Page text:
22 April 2017

Two Visions

I was at Norwescon 40 Easter Weekend. The Science Guest of Honor was Ethan Seigel who is both a a theoretical astrophysicist and a costumer. I saw him in his "Neptune" costume on Friday of the convention and in his "Rainbow Dash" costume on Saturday.

Norwescon is an all-volunteer fan-run convention that has been going since 1977. I've been attending regularly since 2006 and went a few times in the 1980's when I was in college. One of the best things about it is that it is full of 'both/and' people. Everyone there has a day job from baristas to, well astrophysicists. We are at the convention because something about Science Fiction and Fantasy media speaks to us on a deep level. For me it is the fundamental hope for a better future that was embedded in much of the science fiction I read as a teen combined with the wealth of creativity I see in the fan community.

Fans of all ages from toddlers to great-grandparents attend the four-day convention. Many (me among them) wear costumes they have made (or talked friends in to making for them). I love seeing what everyone has come up with.

One of my best moments of the convention was seeing Mr Seigel in his "Rainbow Dash"* complete with having dyed his beard rainbow hues. While he was walking through the convention I saw one child spot him and squeak excitedly "Mom, Look! It's Rainbow Dash." Less than 30 seconds later another child about age 6 came up to Mr Seigel and said: "Are you the science-man?" Mr Seigel said yes, he was. The second child said, in an solemn, passionate tone, "I love physics."

In an instant, two children saw one man dressed as a make-believe pony in two different lights. They were both thrilled to see the embodiment of something they loved manifest before their eyes and their joy lit up the hallway around them.

The best thing was that the child that loved science was not disappointed that 'science man' was blue with a rainbow colored beard and the child that loved Rainbow Dash was not disappointed that Mr Seigel was also a human theoretical astrophysicist. In that moment he embodied the concept of 'both/and', enchanting two children (and many surrounding adults) simultaneously.

I don't really know what this has to do with the scripture for Friday. The daily office readings didn't speak to me this week. However, I do think that we all can get locked in certain roles in our lives and forget about other aspects of ourselves that need our care and attention.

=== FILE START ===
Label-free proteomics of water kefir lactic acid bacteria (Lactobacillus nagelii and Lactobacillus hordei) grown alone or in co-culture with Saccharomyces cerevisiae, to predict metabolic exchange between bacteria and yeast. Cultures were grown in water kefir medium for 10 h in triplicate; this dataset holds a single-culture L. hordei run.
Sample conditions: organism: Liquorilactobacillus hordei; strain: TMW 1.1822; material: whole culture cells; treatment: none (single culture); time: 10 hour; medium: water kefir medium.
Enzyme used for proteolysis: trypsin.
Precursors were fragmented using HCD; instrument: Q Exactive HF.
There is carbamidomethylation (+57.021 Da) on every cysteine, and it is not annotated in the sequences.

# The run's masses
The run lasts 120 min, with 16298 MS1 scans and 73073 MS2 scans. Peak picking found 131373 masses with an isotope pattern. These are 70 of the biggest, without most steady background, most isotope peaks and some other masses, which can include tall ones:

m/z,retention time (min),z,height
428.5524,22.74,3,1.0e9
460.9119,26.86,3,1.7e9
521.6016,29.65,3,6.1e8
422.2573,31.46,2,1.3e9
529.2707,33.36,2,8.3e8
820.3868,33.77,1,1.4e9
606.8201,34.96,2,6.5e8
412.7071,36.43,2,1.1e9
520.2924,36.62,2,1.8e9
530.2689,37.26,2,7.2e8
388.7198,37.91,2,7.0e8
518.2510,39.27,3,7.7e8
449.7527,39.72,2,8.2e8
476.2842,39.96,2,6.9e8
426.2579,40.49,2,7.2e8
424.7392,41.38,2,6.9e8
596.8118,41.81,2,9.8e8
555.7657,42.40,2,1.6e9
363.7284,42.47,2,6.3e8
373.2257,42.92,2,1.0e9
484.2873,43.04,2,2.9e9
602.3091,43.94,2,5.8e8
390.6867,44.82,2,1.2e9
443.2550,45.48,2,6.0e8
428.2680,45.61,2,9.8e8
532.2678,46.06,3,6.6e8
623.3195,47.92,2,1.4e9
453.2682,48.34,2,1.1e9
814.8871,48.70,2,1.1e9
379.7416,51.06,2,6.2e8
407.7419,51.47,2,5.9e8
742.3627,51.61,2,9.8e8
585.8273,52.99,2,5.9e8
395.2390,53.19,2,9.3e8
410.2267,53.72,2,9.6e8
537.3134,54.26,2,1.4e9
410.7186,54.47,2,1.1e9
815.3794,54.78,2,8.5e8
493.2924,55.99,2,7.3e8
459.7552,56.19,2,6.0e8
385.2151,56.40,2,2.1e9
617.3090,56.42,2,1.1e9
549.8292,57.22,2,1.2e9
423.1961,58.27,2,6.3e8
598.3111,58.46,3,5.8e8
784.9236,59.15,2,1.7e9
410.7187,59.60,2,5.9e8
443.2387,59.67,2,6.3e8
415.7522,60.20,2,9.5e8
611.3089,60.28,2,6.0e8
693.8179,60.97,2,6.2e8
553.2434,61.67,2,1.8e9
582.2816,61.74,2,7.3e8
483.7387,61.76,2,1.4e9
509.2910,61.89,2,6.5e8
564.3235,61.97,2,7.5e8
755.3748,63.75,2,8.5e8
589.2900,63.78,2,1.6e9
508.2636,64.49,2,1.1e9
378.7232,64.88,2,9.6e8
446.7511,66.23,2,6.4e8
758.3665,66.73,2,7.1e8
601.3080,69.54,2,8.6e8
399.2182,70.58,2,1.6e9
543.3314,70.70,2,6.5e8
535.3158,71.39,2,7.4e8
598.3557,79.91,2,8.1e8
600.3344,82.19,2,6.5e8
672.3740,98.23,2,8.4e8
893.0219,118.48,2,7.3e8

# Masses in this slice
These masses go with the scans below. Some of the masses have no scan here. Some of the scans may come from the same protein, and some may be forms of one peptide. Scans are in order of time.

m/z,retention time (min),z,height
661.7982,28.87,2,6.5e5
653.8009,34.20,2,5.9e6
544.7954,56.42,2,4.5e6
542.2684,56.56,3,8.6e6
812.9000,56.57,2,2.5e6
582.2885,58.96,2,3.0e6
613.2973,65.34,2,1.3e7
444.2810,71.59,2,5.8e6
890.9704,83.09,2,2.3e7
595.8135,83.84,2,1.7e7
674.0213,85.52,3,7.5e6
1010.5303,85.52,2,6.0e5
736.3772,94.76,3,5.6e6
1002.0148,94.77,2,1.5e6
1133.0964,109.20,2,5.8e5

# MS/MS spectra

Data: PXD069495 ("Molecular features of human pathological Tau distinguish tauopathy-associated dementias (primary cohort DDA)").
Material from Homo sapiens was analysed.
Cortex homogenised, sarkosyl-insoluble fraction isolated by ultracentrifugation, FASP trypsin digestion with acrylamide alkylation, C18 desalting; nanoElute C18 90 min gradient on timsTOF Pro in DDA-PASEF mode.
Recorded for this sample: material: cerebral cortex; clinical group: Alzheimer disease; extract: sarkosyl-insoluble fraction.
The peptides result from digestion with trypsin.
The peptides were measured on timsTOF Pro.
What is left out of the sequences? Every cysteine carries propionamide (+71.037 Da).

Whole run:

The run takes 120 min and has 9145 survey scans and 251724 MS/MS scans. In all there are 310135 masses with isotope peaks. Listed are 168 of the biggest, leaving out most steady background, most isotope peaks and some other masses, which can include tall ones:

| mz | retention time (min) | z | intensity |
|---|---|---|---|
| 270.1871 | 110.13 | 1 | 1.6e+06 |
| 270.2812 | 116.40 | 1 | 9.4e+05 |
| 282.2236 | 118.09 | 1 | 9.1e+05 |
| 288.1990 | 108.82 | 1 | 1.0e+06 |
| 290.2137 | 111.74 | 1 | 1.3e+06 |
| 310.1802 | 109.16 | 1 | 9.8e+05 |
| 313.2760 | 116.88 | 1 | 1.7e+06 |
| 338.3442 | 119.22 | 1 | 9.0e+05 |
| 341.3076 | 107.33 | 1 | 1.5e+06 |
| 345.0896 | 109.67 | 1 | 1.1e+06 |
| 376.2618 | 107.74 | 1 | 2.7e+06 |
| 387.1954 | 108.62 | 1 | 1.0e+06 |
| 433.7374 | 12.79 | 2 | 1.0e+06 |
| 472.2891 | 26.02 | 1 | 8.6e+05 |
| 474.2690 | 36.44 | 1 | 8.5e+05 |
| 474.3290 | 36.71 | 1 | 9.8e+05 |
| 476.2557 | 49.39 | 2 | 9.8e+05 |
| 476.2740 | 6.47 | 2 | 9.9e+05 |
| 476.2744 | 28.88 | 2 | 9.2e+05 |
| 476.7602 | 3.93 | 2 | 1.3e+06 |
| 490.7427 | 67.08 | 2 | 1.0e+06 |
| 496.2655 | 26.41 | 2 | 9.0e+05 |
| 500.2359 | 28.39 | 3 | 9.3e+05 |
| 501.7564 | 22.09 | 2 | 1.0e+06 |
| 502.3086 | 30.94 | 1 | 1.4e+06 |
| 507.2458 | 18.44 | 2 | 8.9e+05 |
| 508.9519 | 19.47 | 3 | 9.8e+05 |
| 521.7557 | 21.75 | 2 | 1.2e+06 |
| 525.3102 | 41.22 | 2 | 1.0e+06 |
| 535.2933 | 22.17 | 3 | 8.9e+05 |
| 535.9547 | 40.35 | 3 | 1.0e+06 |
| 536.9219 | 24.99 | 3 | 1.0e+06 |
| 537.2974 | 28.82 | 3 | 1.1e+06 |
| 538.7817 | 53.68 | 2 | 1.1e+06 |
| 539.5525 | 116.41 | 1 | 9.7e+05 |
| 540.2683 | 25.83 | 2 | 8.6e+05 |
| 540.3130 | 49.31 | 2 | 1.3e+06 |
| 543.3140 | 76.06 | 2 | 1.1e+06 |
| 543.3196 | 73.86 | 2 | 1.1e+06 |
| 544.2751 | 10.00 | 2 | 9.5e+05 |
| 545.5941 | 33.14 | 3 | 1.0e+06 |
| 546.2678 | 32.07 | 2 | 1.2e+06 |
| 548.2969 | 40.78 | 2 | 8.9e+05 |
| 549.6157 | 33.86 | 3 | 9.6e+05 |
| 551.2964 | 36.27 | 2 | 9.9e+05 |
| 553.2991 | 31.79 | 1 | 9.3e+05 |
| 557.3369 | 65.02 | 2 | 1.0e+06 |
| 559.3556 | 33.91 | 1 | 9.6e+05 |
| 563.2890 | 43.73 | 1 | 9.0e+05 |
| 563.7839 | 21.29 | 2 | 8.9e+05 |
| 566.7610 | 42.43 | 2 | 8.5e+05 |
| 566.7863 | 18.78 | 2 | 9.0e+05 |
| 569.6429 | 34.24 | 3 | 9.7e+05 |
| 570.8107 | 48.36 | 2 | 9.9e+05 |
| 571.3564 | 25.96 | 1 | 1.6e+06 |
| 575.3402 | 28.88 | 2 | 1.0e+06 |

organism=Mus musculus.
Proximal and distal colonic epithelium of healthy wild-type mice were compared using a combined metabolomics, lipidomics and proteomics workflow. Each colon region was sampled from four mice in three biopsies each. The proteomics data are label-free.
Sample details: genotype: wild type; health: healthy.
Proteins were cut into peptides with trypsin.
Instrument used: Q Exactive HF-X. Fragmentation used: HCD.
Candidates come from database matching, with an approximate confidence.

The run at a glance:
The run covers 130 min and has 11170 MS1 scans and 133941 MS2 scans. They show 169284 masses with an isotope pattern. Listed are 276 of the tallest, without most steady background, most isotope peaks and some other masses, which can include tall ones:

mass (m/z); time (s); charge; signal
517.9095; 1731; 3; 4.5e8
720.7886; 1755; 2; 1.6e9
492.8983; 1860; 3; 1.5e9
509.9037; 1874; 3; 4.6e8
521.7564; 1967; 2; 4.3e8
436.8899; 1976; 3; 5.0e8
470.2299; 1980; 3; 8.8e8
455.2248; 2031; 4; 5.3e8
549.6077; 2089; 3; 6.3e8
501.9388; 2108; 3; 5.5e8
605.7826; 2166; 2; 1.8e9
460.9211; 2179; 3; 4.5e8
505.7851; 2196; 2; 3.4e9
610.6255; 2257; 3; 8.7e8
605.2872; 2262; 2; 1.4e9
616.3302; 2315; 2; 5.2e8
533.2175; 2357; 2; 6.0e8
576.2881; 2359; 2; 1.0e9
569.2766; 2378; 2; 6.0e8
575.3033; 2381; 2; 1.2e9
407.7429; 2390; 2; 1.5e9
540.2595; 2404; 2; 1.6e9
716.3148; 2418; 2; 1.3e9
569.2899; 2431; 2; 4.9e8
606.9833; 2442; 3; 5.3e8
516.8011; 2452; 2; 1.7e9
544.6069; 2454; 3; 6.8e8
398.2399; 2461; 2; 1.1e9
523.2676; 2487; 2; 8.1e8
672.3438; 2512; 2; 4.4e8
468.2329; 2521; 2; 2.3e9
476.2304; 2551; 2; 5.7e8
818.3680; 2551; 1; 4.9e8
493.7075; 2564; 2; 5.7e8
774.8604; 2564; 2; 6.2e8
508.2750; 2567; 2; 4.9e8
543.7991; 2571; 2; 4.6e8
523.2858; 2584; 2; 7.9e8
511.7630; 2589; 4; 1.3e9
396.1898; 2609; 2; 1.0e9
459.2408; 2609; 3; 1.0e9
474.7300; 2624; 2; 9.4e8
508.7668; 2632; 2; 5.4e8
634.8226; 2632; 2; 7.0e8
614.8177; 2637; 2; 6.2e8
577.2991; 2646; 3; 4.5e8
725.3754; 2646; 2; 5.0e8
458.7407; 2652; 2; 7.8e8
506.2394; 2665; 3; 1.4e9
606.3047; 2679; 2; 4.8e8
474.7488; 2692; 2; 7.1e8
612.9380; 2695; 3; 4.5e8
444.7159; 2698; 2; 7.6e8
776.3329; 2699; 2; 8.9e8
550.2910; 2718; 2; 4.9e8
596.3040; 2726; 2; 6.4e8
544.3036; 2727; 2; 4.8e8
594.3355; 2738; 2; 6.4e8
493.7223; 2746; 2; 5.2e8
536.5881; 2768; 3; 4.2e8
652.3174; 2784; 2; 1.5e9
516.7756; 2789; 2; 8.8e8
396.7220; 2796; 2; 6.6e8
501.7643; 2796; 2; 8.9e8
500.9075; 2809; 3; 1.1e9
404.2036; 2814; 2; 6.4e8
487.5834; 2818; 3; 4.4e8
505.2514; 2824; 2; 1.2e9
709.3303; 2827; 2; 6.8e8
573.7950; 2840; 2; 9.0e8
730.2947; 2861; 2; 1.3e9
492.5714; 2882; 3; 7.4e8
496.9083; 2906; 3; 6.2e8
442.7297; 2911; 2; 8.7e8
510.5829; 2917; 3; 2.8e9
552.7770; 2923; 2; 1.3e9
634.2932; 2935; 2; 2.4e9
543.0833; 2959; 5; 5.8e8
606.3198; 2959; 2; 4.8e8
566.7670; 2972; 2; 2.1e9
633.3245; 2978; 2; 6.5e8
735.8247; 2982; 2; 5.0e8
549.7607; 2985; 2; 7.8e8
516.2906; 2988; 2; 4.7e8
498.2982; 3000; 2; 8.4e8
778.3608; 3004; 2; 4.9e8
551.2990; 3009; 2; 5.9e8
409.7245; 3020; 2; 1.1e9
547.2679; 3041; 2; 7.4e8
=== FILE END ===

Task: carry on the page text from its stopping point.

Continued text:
Fear can play a part in locking down parts of ourselves. Some are rational fears-- society isn't always a very safe place for folks. Some are irrational fears-- that we carry with us that none of our friends or loved ones would suspect because we mask those fears so well-- but in masking them we lock away critical parts of ourselves that we need to be present in the world as Jesus would have us be.

Christ comes to tell us over and over that God does not want us to fear. God wants us to love. To love is to be vulnerable. To love is to put your tenderest self out in the world like a spring flower sending up fresh green shoots. Sometimes we will become beautiful daffodils and sometimes the deer will eat us.

But when we get that moment to flower, when the child comes up and says, in an awed voice: are you the science-man?, or are you the beautiful pony? not only will our own heart fill with joy, but bystanders on all sides will be able to receive the joy of that moment of open vulnerably, and open a little more themselves to love.


* Rainbow Dash is a character in the animated series "My Little Pony, 2010".

06 April 2017

Ceasefire Prayer

A few weeks ago I participated in an online yoga class. The teacher is a member of the body positive movement and the class was being offered as part of National Eating Disorders Awareness week so the teacher said a few words before the class started.

One of the things she said that stayed with me was that she treats her yoga mat as a ceasefire zone. All of the negative cultural messages about being fat, all of the disordered thinking around what shape she 'should' be are left behind while she is on the mat. She focuses on what she can do and on being present in her body as it is now.

I've been thinking about her words for weeks now and they inspired me to start a home prayer routine. In the past, my prayer life has been sporadic and impulsive.

My relationship to prayer has been complicated because I don't believe that God gives us things, or heals us, or any of the other tropes about the power of prayer. I believe that prayer is more like going to a therapist. It is a way to work on personal issues and to open myself up to opportunities to be brave in my life. It is a way to gain courage and a way to think about what I have done wrong and what I could do better in the future. Giving that all to God as part of prayer helps me remember who I want to be.

Much as I feel I don't need a therapist when I'm healthy and happy, it is hard to remember to make time for prayer when things are going well. However, therapists, be they mental or physical, frequently give patients homework to do to improve their lot.

Daily prayer for me has be come like doing my physical therapy exercises, if I do them every day I become stronger and less prone to injury.

Prayer keeps the muscles of my faith strong which in turn gives me the spiritual energy and resilience I need to be in order to be present and active in this world even when it is painful. Prayer reminds me to be my best self, to be brave, and to do things that are out of my comfort zone.

My prayer routine has become my own ceasefire in the cycle of news, stress, and anxiety. It is a time when I can give my worries to God with no expectation that God will do anything more than listen-- and that is enough to give me strength to go on.

This essay was originally published at the Episcopal Cafe in April 2017.